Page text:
South Africa’s foreign policy position seems to be in a crisis. Along with the crisis facing unemployed, homeless and a huge majority of the country’s poor and marginalized, the Madiba ‘magic’ is fast evaporating.
Two decades after great expectations that most South Africans and the rest of the world held for a future defined by level playing fields in all spheres of life, sadly, 2016 is characterized by crime, corruption and cronyism.
Not that these did not exist prior to the advent of democracy in 1994. On the contranary, apartheid represented the worst forms of injustice and inequities. But the good news that the end of oppression would herald change for the better has unfortunately not translated into such for huge chunks of our population.
Getting back to foreign policy, here we see how contradictions which are glaringly manifest in economic imbalances, are also at play in international relations.
The case of Burundi and Egypt illustrate such duplicity.
Recent attempts in Burundi to effect regime change via a military coup was strongly opposed and condemned by South Africa. Correctly so for it displayed a similar response when Egypt’s democratically elected government was deposed by the army led by its strongman General Sisi.
Burundi’s coup attempt failed. Egypt’s coup proceeded with the result that the army strongman is now donning a suit and addressed as “President” Sisi, while the elected leader Mohamed Morsi is imprisoned, facing execution.
Both Burundi and Egypt are located in Africa and subject to the African Charter on Democracy, Elections and Governance. These define the African Union’s principled rejection of unconstitutional change of government and a commitment to the rule of law and democratic processes. Yet for some strange reason, it appears to be applied to East Africa and not North Africa.
South Africa’s stance on Burundi has been to condemn in the strongest possible terms any attempt to change a “democratically elected government through unconstitutional means”. Laudable indeed!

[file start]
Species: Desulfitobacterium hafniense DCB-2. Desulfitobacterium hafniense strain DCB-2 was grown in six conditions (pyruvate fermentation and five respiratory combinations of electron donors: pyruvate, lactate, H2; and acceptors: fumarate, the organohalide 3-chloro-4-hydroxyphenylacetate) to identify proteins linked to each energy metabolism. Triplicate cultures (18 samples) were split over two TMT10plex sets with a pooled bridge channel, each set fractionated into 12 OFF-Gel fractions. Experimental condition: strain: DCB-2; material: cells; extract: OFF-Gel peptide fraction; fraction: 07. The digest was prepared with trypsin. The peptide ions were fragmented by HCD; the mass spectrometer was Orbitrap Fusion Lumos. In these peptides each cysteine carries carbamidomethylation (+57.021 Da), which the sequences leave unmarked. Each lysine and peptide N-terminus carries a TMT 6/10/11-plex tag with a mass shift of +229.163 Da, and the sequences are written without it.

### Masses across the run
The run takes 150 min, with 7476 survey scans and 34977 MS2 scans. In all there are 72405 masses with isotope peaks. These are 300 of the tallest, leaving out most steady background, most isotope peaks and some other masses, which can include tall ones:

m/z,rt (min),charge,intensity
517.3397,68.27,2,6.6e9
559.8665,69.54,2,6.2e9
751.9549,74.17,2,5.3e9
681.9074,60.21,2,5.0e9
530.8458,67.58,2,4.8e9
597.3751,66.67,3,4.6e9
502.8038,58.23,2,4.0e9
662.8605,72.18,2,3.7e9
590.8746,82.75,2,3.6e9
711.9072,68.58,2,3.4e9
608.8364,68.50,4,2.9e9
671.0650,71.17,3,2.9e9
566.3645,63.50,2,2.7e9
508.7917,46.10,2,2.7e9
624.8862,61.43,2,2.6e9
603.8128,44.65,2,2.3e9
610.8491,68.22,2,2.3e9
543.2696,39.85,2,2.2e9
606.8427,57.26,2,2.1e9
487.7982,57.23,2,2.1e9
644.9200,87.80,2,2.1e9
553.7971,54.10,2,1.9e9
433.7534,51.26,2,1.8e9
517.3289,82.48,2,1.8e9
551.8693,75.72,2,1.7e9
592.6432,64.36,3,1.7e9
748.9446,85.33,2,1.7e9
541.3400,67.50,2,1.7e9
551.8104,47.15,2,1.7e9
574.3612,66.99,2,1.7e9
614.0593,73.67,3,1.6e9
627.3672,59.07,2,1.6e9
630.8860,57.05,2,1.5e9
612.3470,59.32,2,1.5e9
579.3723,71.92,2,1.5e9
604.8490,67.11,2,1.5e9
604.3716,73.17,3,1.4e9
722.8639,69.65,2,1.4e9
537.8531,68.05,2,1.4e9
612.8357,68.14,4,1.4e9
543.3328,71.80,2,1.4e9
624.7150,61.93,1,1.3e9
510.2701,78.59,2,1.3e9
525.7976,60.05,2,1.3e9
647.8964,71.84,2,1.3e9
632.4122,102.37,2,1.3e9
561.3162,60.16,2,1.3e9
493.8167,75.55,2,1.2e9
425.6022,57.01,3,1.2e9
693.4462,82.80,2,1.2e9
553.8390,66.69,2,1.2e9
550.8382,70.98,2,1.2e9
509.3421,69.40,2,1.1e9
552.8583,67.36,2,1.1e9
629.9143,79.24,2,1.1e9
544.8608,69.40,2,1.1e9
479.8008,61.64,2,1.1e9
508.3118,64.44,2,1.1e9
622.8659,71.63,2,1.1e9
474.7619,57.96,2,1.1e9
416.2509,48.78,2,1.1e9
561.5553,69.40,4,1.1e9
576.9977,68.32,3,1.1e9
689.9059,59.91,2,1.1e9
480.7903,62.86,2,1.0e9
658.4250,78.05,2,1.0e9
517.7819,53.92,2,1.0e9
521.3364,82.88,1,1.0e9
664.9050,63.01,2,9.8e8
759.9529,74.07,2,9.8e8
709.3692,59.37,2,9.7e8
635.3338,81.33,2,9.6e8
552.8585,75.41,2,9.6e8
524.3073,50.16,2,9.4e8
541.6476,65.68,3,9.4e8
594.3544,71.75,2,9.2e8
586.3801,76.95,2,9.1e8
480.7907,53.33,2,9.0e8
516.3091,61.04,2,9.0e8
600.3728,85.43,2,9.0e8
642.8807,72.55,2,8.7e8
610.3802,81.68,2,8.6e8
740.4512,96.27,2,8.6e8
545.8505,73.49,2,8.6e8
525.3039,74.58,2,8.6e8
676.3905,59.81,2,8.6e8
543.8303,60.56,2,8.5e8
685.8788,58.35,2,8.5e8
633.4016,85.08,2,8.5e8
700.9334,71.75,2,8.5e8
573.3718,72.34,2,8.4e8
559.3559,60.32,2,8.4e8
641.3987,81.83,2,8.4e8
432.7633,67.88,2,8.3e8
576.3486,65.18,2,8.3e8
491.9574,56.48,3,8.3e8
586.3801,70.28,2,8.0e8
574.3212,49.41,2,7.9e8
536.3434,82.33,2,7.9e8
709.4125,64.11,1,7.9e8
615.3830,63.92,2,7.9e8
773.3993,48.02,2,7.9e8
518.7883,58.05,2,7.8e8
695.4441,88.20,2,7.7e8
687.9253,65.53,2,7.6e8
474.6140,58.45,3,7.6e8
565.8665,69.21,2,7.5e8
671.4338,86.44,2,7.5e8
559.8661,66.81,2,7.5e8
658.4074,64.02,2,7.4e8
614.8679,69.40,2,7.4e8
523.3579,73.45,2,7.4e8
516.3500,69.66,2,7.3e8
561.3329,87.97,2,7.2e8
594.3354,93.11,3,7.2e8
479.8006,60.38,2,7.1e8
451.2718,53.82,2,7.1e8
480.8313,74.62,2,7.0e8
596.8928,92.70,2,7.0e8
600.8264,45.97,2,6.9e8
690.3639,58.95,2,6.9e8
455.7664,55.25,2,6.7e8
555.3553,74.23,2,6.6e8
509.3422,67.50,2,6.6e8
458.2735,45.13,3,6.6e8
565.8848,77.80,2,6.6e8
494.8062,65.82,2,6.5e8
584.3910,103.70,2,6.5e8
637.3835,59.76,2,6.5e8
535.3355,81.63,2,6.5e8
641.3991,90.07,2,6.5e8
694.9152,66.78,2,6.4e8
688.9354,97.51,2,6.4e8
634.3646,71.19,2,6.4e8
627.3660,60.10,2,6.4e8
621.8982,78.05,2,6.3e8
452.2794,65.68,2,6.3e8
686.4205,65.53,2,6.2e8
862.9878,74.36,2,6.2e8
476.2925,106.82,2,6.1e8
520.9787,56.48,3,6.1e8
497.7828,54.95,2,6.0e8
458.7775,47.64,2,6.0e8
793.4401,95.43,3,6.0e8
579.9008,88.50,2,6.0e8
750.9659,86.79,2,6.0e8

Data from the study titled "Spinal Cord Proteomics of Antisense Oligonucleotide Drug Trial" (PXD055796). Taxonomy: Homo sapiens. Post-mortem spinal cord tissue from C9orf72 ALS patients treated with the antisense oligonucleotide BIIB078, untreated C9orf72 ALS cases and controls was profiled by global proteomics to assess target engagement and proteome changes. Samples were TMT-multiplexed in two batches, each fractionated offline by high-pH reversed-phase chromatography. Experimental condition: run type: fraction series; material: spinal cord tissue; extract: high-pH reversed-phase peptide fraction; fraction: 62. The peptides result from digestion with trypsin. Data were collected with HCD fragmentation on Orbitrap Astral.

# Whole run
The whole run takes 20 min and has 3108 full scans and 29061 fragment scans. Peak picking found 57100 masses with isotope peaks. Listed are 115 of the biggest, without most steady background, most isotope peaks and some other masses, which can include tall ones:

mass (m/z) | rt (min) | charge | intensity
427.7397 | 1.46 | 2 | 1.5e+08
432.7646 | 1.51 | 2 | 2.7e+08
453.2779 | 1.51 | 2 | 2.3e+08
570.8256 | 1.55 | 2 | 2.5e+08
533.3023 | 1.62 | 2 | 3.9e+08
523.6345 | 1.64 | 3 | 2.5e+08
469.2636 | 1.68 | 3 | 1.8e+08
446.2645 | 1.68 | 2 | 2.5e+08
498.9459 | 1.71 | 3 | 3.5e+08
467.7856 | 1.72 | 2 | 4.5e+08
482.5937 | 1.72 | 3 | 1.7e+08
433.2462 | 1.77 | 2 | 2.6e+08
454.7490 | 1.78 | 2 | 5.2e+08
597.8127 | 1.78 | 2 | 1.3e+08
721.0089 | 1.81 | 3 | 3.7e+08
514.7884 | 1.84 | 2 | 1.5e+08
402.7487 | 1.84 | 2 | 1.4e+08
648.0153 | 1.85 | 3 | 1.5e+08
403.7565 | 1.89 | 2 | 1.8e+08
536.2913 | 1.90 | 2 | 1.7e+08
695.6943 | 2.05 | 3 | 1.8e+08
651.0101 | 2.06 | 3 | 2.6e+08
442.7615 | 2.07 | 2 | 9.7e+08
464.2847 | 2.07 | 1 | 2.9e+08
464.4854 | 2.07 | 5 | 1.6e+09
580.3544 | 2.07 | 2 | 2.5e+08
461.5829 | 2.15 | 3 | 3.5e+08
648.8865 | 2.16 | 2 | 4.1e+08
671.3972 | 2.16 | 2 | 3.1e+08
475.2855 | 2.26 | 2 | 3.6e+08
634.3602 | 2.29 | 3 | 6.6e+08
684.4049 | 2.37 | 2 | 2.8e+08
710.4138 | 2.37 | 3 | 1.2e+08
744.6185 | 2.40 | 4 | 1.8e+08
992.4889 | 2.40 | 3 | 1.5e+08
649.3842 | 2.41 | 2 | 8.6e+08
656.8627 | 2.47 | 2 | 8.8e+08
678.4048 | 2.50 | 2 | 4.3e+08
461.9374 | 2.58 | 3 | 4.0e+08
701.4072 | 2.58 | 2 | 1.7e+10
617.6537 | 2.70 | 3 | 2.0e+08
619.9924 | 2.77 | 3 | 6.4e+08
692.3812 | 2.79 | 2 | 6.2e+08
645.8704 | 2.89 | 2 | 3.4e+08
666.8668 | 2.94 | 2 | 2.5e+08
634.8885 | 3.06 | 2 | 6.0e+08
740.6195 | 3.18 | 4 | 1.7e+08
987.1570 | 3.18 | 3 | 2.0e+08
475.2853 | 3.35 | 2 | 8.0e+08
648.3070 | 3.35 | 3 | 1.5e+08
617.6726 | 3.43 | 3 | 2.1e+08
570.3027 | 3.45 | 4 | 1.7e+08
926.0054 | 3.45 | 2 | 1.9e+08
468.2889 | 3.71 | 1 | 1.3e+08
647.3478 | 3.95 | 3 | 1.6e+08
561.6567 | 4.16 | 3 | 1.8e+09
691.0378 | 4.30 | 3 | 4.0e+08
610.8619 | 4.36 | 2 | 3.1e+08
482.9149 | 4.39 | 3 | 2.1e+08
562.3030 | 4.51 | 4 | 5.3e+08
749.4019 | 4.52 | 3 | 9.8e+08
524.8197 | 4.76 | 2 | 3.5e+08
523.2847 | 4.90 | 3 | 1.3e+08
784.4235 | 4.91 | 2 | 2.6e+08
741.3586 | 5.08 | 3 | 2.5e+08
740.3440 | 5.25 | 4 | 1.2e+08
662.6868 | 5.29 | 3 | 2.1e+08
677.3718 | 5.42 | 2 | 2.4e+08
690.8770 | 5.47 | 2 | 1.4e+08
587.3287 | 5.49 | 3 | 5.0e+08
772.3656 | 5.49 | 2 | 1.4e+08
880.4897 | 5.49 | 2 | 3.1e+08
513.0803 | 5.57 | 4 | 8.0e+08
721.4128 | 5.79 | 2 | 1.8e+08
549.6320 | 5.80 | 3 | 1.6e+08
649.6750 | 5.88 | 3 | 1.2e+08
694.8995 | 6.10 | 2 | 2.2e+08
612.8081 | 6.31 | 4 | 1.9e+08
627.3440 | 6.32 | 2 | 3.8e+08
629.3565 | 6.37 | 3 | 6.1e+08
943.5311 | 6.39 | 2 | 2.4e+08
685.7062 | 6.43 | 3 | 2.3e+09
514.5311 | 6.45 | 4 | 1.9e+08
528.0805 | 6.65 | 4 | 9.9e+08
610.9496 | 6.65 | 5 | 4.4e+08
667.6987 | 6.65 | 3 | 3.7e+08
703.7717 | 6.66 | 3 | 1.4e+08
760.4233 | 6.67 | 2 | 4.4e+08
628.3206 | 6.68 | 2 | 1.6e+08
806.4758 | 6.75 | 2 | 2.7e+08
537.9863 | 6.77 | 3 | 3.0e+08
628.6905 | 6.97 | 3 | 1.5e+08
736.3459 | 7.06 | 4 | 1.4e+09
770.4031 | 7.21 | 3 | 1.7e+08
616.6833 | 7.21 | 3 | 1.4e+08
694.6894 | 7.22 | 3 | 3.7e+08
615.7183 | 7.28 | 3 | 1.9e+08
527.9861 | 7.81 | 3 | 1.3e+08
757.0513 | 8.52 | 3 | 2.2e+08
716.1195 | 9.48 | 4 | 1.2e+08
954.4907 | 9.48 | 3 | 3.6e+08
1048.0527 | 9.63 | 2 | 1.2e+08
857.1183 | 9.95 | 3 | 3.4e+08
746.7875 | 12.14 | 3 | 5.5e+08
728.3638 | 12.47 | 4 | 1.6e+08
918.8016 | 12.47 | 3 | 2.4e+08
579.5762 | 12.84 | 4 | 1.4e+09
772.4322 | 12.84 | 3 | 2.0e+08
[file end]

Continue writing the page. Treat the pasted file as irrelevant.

Yet as far as Egypt goes, despite the initial stance, South Africa has taken a huge somersault. Meaning in other words that we don’t mind regime change via coups. The contradiction is glaringly embarrassing for it calls into question the integrity of our foreign policy position on unlawful coups.
Not only has the ANC-led government dropped any pretense that it rejects Egypt’s coup, to rub salt in the wound of its human rights ethos, President Zuma made a state visit to Cairo and is preparing General “President” Sisi’s red carpet roll out in Pretoria.
And sadly, in the current dichotomy, a casualty of this duplicity is well-known Lenasia-based academic and humanitarian, 65 year-old Dr Abdus Salaam Jad Bassiouni. Travelling with his family to Egypt during December 2014, he gets nabbed upon landing at Cairo airport and grilled by Sisi’s notorious security thugs. As is the norm in his coup regime, Bassiouni is flung into prison where he is held for the past six months without charge and without trial.
Sisi’s ambassador in Pretoria claims that Bassiouni is being held as an Egyptian. In other words, as per DIRCO officials, that Bassiouni is a naturalized South African citizen and travelled on his SA passport with a valid visa, means zilch.
Is it the price we are expected to pay due to the mess our foreign policy position on coups has created? Or is it worse?
Will Ms Maite Nkoana-Mashabane explain to South Africa why citizenship of this country is being defined by a military junta?
I certainly do not remember our foreign policy being outsourced to Sisi.
Iqbal Jassat is an executive member of the Media Review Network, Johannesburg, South Africa
The views expressed in this article belong to the author and do not necessarily reflect the editorial policy of Middle East Monitor.